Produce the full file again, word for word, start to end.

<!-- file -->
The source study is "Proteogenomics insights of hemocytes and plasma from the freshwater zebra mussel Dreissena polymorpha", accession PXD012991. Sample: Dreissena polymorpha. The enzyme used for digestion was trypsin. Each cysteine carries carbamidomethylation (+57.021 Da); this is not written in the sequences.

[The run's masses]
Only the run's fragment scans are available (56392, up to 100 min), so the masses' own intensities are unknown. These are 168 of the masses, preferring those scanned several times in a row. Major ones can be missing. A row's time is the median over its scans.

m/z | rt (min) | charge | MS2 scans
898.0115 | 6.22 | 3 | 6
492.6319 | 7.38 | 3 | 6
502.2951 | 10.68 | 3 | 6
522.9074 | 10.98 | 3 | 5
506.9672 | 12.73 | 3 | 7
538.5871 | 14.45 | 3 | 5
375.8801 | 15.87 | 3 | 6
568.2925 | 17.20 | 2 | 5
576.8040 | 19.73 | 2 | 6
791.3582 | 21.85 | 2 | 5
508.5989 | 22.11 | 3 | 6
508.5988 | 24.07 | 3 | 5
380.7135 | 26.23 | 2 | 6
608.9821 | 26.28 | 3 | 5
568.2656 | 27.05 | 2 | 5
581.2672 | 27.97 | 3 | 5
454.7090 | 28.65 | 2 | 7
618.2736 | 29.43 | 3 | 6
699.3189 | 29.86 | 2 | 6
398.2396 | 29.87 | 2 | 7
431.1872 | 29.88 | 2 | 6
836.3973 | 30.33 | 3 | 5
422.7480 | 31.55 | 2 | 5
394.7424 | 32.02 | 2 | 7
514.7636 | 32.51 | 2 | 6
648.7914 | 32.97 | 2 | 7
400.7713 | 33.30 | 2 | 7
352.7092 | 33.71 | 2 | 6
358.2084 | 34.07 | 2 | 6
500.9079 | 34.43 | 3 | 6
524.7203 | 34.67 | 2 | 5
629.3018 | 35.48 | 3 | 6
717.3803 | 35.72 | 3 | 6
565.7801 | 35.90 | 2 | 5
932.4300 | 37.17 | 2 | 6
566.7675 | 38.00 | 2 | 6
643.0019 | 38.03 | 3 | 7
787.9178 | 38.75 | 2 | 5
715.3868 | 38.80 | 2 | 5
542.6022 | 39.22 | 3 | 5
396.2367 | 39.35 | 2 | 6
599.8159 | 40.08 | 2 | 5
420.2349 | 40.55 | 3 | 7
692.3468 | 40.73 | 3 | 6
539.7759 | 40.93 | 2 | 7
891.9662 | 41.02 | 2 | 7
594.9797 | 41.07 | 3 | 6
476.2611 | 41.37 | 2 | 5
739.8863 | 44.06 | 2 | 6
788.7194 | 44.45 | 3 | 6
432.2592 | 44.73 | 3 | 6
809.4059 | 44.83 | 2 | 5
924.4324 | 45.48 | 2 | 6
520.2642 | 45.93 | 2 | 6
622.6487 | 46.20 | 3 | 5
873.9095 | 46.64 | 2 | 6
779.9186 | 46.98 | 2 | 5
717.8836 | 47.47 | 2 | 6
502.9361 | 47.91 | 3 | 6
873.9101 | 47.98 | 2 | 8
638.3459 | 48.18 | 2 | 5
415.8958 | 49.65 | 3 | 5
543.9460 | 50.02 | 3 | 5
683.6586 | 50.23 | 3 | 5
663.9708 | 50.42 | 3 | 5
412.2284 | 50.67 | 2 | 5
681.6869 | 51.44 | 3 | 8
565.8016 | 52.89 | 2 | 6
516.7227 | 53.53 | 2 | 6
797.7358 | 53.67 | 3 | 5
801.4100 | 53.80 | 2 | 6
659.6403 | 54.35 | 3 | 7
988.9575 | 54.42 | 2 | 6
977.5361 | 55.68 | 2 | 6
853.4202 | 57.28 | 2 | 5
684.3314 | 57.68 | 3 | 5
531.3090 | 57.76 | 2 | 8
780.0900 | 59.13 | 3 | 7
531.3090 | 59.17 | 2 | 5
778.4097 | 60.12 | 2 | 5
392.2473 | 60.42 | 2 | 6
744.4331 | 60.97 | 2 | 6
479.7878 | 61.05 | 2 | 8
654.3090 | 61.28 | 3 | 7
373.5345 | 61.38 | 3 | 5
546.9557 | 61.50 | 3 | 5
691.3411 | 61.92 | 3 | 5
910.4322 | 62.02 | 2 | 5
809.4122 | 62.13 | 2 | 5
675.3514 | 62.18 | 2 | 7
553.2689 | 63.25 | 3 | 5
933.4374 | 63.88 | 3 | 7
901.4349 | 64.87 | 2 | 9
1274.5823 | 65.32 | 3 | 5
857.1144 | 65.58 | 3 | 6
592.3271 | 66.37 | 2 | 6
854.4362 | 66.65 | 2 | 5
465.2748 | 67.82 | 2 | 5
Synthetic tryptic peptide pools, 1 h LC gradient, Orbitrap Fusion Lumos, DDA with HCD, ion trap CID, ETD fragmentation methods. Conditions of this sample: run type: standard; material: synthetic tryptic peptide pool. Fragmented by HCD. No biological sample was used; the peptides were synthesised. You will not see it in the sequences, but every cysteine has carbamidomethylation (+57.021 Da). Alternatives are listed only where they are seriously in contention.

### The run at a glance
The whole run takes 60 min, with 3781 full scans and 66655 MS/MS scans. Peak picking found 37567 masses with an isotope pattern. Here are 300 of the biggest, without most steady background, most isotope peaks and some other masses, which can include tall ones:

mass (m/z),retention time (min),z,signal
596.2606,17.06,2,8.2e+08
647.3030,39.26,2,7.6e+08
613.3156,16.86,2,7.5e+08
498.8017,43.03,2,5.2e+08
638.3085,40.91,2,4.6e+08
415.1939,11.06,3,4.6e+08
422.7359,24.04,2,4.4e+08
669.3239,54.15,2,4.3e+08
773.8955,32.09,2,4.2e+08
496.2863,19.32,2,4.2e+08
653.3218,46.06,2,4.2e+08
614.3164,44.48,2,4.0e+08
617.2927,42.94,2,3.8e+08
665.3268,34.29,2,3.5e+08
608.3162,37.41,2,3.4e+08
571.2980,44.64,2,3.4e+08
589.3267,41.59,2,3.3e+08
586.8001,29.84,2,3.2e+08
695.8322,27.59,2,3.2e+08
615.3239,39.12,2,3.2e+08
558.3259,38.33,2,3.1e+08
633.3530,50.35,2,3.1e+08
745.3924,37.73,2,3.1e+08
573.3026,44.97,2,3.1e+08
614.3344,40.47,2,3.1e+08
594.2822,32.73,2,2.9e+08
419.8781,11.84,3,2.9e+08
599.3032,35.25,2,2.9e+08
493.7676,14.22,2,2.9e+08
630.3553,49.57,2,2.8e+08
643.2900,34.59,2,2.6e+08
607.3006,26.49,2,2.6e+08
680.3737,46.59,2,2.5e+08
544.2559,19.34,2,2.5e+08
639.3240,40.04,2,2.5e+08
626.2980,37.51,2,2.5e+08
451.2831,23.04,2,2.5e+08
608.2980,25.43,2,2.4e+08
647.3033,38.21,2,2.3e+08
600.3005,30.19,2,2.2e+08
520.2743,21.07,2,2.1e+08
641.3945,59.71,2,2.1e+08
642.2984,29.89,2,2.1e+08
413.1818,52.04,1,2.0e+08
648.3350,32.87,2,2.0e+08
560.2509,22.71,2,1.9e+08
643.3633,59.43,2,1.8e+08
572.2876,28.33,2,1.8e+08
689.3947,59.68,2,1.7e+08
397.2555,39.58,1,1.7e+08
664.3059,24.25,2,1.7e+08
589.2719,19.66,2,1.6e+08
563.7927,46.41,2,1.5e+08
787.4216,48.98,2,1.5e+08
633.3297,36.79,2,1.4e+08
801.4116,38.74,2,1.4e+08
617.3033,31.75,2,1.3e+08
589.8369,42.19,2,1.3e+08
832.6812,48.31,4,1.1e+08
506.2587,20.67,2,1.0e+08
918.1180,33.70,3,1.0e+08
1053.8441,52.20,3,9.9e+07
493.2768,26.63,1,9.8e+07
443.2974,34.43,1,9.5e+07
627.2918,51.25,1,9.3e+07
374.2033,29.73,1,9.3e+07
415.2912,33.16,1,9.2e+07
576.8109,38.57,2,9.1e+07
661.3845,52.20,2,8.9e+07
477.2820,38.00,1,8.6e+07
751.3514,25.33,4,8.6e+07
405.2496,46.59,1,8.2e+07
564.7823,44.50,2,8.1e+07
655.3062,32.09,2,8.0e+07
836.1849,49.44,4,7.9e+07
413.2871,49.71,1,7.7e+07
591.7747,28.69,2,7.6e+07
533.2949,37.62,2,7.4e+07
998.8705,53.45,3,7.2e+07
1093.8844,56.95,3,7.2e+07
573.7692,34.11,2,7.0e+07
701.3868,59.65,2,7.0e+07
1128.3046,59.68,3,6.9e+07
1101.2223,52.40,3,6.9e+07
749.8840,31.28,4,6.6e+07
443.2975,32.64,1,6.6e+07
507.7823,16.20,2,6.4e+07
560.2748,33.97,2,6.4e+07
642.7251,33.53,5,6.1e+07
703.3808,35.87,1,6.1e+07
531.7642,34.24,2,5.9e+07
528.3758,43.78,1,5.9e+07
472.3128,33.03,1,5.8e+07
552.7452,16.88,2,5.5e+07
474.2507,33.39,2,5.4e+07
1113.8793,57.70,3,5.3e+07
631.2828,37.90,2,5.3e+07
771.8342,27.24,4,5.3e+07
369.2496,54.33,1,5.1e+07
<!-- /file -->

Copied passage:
The source study is "Proteogenomics insights of hemocytes and plasma from the freshwater zebra mussel Dreissena polymorpha", accession PXD012991. Sample: Dreissena polymorpha. The enzyme used for digestion was trypsin. Each cysteine carries carbamidomethylation (+57.021 Da); this is not written in the sequences.

[The run's masses]
Only the run's fragment scans are available (56392, up to 100 min), so the masses' own intensities are unknown. These are 168 of the masses, preferring those scanned several times in a row. Major ones can be missing. A row's time is the median over its scans.

m/z | rt (min) | charge | MS2 scans
898.0115 | 6.22 | 3 | 6
492.6319 | 7.38 | 3 | 6
502.2951 | 10.68 | 3 | 6
522.9074 | 10.98 | 3 | 5
506.9672 | 12.73 | 3 | 7
538.5871 | 14.45 | 3 | 5
375.8801 | 15.87 | 3 | 6
568.2925 | 17.20 | 2 | 5
576.8040 | 19.73 | 2 | 6
791.3582 | 21.85 | 2 | 5
508.5989 | 22.11 | 3 | 6
508.5988 | 24.07 | 3 | 5
380.7135 | 26.23 | 2 | 6
608.9821 | 26.28 | 3 | 5
568.2656 | 27.05 | 2 | 5
581.2672 | 27.97 | 3 | 5
454.7090 | 28.65 | 2 | 7
618.2736 | 29.43 | 3 | 6
699.3189 | 29.86 | 2 | 6
398.2396 | 29.87 | 2 | 7
431.1872 | 29.88 | 2 | 6
836.3973 | 30.33 | 3 | 5
422.7480 | 31.55 | 2 | 5
394.7424 | 32.02 | 2 | 7
514.7636 | 32.51 | 2 | 6
648.7914 | 32.97 | 2 | 7
400.7713 | 33.30 | 2 | 7
352.7092 | 33.71 | 2 | 6
358.2084 | 34.07 | 2 | 6
500.9079 | 34.43 | 3 | 6
524.7203 | 34.67 | 2 | 5
629.3018 | 35.48 | 3 | 6
717.3803 | 35.72 | 3 | 6
565.7801 | 35.90 | 2 | 5
932.4300 | 37.17 | 2 | 6
566.7675 | 38.00 | 2 | 6
643.0019 | 38.03 | 3 | 7
787.9178 | 38.75 | 2 | 5
715.3868 | 38.80 | 2 | 5
542.6022 | 39.22 | 3 | 5
396.2367 | 39.35 | 2 | 6
599.8159 | 40.08 | 2 | 5
420.2349 | 40.55 | 3 | 7
692.3468 | 40.73 | 3 | 6
539.7759 | 40.93 | 2 | 7
891.9662 | 41.02 | 2 | 7
594.9797 | 41.07 | 3 | 6
476.2611 | 41.37 | 2 | 5
739.8863 | 44.06 | 2 | 6
788.7194 | 44.45 | 3 | 6
432.2592 | 44.73 | 3 | 6
809.4059 | 44.83 | 2 | 5
924.4324 | 45.48 | 2 | 6
520.2642 | 45.93 | 2 | 6
622.6487 | 46.20 | 3 | 5
873.9095 | 46.64 | 2 | 6
779.9186 | 46.98 | 2 | 5
717.8836 | 47.47 | 2 | 6
502.9361 | 47.91 | 3 | 6
873.9101 | 47.98 | 2 | 8
638.3459 | 48.18 | 2 | 5
415.8958 | 49.65 | 3 | 5
543.9460 | 50.02 | 3 | 5
683.6586 | 50.23 | 3 | 5
663.9708 | 50.42 | 3 | 5
412.2284 | 50.67 | 2 | 5
681.6869 | 51.44 | 3 | 8
565.8016 | 52.89 | 2 | 6
516.7227 | 53.53 | 2 | 6
797.7358 | 53.67 | 3 | 5
801.4100 | 53.80 | 2 | 6
659.6403 | 54.35 | 3 | 7
988.9575 | 54.42 | 2 | 6
977.5361 | 55.68 | 2 | 6
853.4202 | 57.28 | 2 | 5
684.3314 | 57.68 | 3 | 5
531.3090 | 57.76 | 2 | 8
780.0900 | 59.13 | 3 | 7
531.3090 | 59.17 | 2 | 5
778.4097 | 60.12 | 2 | 5
392.2473 | 60.42 | 2 | 6
744.4331 | 60.97 | 2 | 6
479.7878 | 61.05 | 2 | 8
654.3090 | 61.28 | 3 | 7
373.5345 | 61.38 | 3 | 5
546.9557 | 61.50 | 3 | 5
691.3411 | 61.92 | 3 | 5
910.4322 | 62.02 | 2 | 5
809.4122 | 62.13 | 2 | 5
675.3514 | 62.18 | 2 | 7
553.2689 | 63.25 | 3 | 5
933.4374 | 63.88 | 3 | 7
901.4349 | 64.87 | 2 | 9
1274.5823 | 65.32 | 3 | 5
857.1144 | 65.58 | 3 | 6
592.3271 | 66.37 | 2 | 6
854.4362 | 66.65 | 2 | 5
465.2748 | 67.82 | 2 | 5
Synthetic tryptic peptide pools, 1 h LC gradient, Orbitrap Fusion Lumos, DDA with HCD, ion trap CID, ETD fragmentation methods. Conditions of this sample: run type: standard; material: synthetic tryptic peptide pool. Fragmented by HCD. No biological sample was used; the peptides were synthesised. You will not see it in the sequences, but every cysteine has carbamidomethylation (+57.021 Da). Alternatives are listed only where they are seriously in contention.

### The run at a glance
The whole run takes 60 min, with 3781 full scans and 66655 MS/MS scans. Peak picking found 37567 masses with an isotope pattern. Here are 300 of the biggest, without most steady background, most isotope peaks and some other masses, which can include tall ones:

mass (m/z),retention time (min),z,signal
596.2606,17.06,2,8.2e+08
647.3030,39.26,2,7.6e+08
613.3156,16.86,2,7.5e+08
498.8017,43.03,2,5.2e+08
638.3085,40.91,2,4.6e+08
415.1939,11.06,3,4.6e+08
422.7359,24.04,2,4.4e+08
669.3239,54.15,2,4.3e+08
773.8955,32.09,2,4.2e+08
496.2863,19.32,2,4.2e+08
653.3218,46.06,2,4.2e+08
614.3164,44.48,2,4.0e+08
617.2927,42.94,2,3.8e+08
665.3268,34.29,2,3.5e+08
608.3162,37.41,2,3.4e+08
571.2980,44.64,2,3.4e+08
589.3267,41.59,2,3.3e+08
586.8001,29.84,2,3.2e+08
695.8322,27.59,2,3.2e+08
615.3239,39.12,2,3.2e+08
558.3259,38.33,2,3.1e+08
633.3530,50.35,2,3.1e+08
745.3924,37.73,2,3.1e+08
573.3026,44.97,2,3.1e+08
614.3344,40.47,2,3.1e+08
594.2822,32.73,2,2.9e+08
419.8781,11.84,3,2.9e+08
599.3032,35.25,2,2.9e+08
493.7676,14.22,2,2.9e+08
630.3553,49.57,2,2.8e+08
643.2900,34.59,2,2.6e+08
607.3006,26.49,2,2.6e+08
680.3737,46.59,2,2.5e+08
544.2559,19.34,2,2.5e+08
639.3240,40.04,2,2.5e+08
626.2980,37.51,2,2.5e+08
451.2831,23.04,2,2.5e+08
608.2980,25.43,2,2.4e+08
647.3033,38.21,2,2.3e+08
600.3005,30.19,2,2.2e+08
520.2743,21.07,2,2.1e+08
641.3945,59.71,2,2.1e+08
642.2984,29.89,2,2.1e+08
413.1818,52.04,1,2.0e+08
648.3350,32.87,2,2.0e+08
560.2509,22.71,2,1.9e+08
643.3633,59.43,2,1.8e+08
572.2876,28.33,2,1.8e+08
689.3947,59.68,2,1.7e+08
397.2555,39.58,1,1.7e+08
664.3059,24.25,2,1.7e+08
589.2719,19.66,2,1.6e+08
563.7927,46.41,2,1.5e+08
787.4216,48.98,2,1.5e+08
633.3297,36.79,2,1.4e+08
801.4116,38.74,2,1.4e+08
617.3033,31.75,2,1.3e+08
589.8369,42.19,2,1.3e+08
832.6812,48.31,4,1.1e+08
506.2587,20.67,2,1.0e+08
918.1180,33.70,3,1.0e+08
1053.8441,52.20,3,9.9e+07
493.2768,26.63,1,9.8e+07
443.2974,34.43,1,9.5e+07
627.2918,51.25,1,9.3e+07
374.2033,29.73,1,9.3e+07
415.2912,33.16,1,9.2e+07
576.8109,38.57,2,9.1e+07
661.3845,52.20,2,8.9e+07
477.2820,38.00,1,8.6e+07
751.3514,25.33,4,8.6e+07
405.2496,46.59,1,8.2e+07
564.7823,44.50,2,8.1e+07
655.3062,32.09,2,8.0e+07
836.1849,49.44,4,7.9e+07
413.2871,49.71,1,7.7e+07
591.7747,28.69,2,7.6e+07
533.2949,37.62,2,7.4e+07
998.8705,53.45,3,7.2e+07
1093.8844,56.95,3,7.2e+07
573.7692,34.11,2,7.0e+07
701.3868,59.65,2,7.0e+07
1128.3046,59.68,3,6.9e+07
1101.2223,52.40,3,6.9e+07
749.8840,31.28,4,6.6e+07
443.2975,32.64,1,6.6e+07
507.7823,16.20,2,6.4e+07
560.2748,33.97,2,6.4e+07
642.7251,33.53,5,6.1e+07
703.3808,35.87,1,6.1e+07
531.7642,34.24,2,5.9e+07
528.3758,43.78,1,5.9e+07
472.3128,33.03,1,5.8e+07
552.7452,16.88,2,5.5e+07
474.2507,33.39,2,5.4e+07
1113.8793,57.70,3,5.3e+07
631.2828,37.90,2,5.3e+07
771.8342,27.24,4,5.3e+07
369.2496,54.33,1,5.1e+07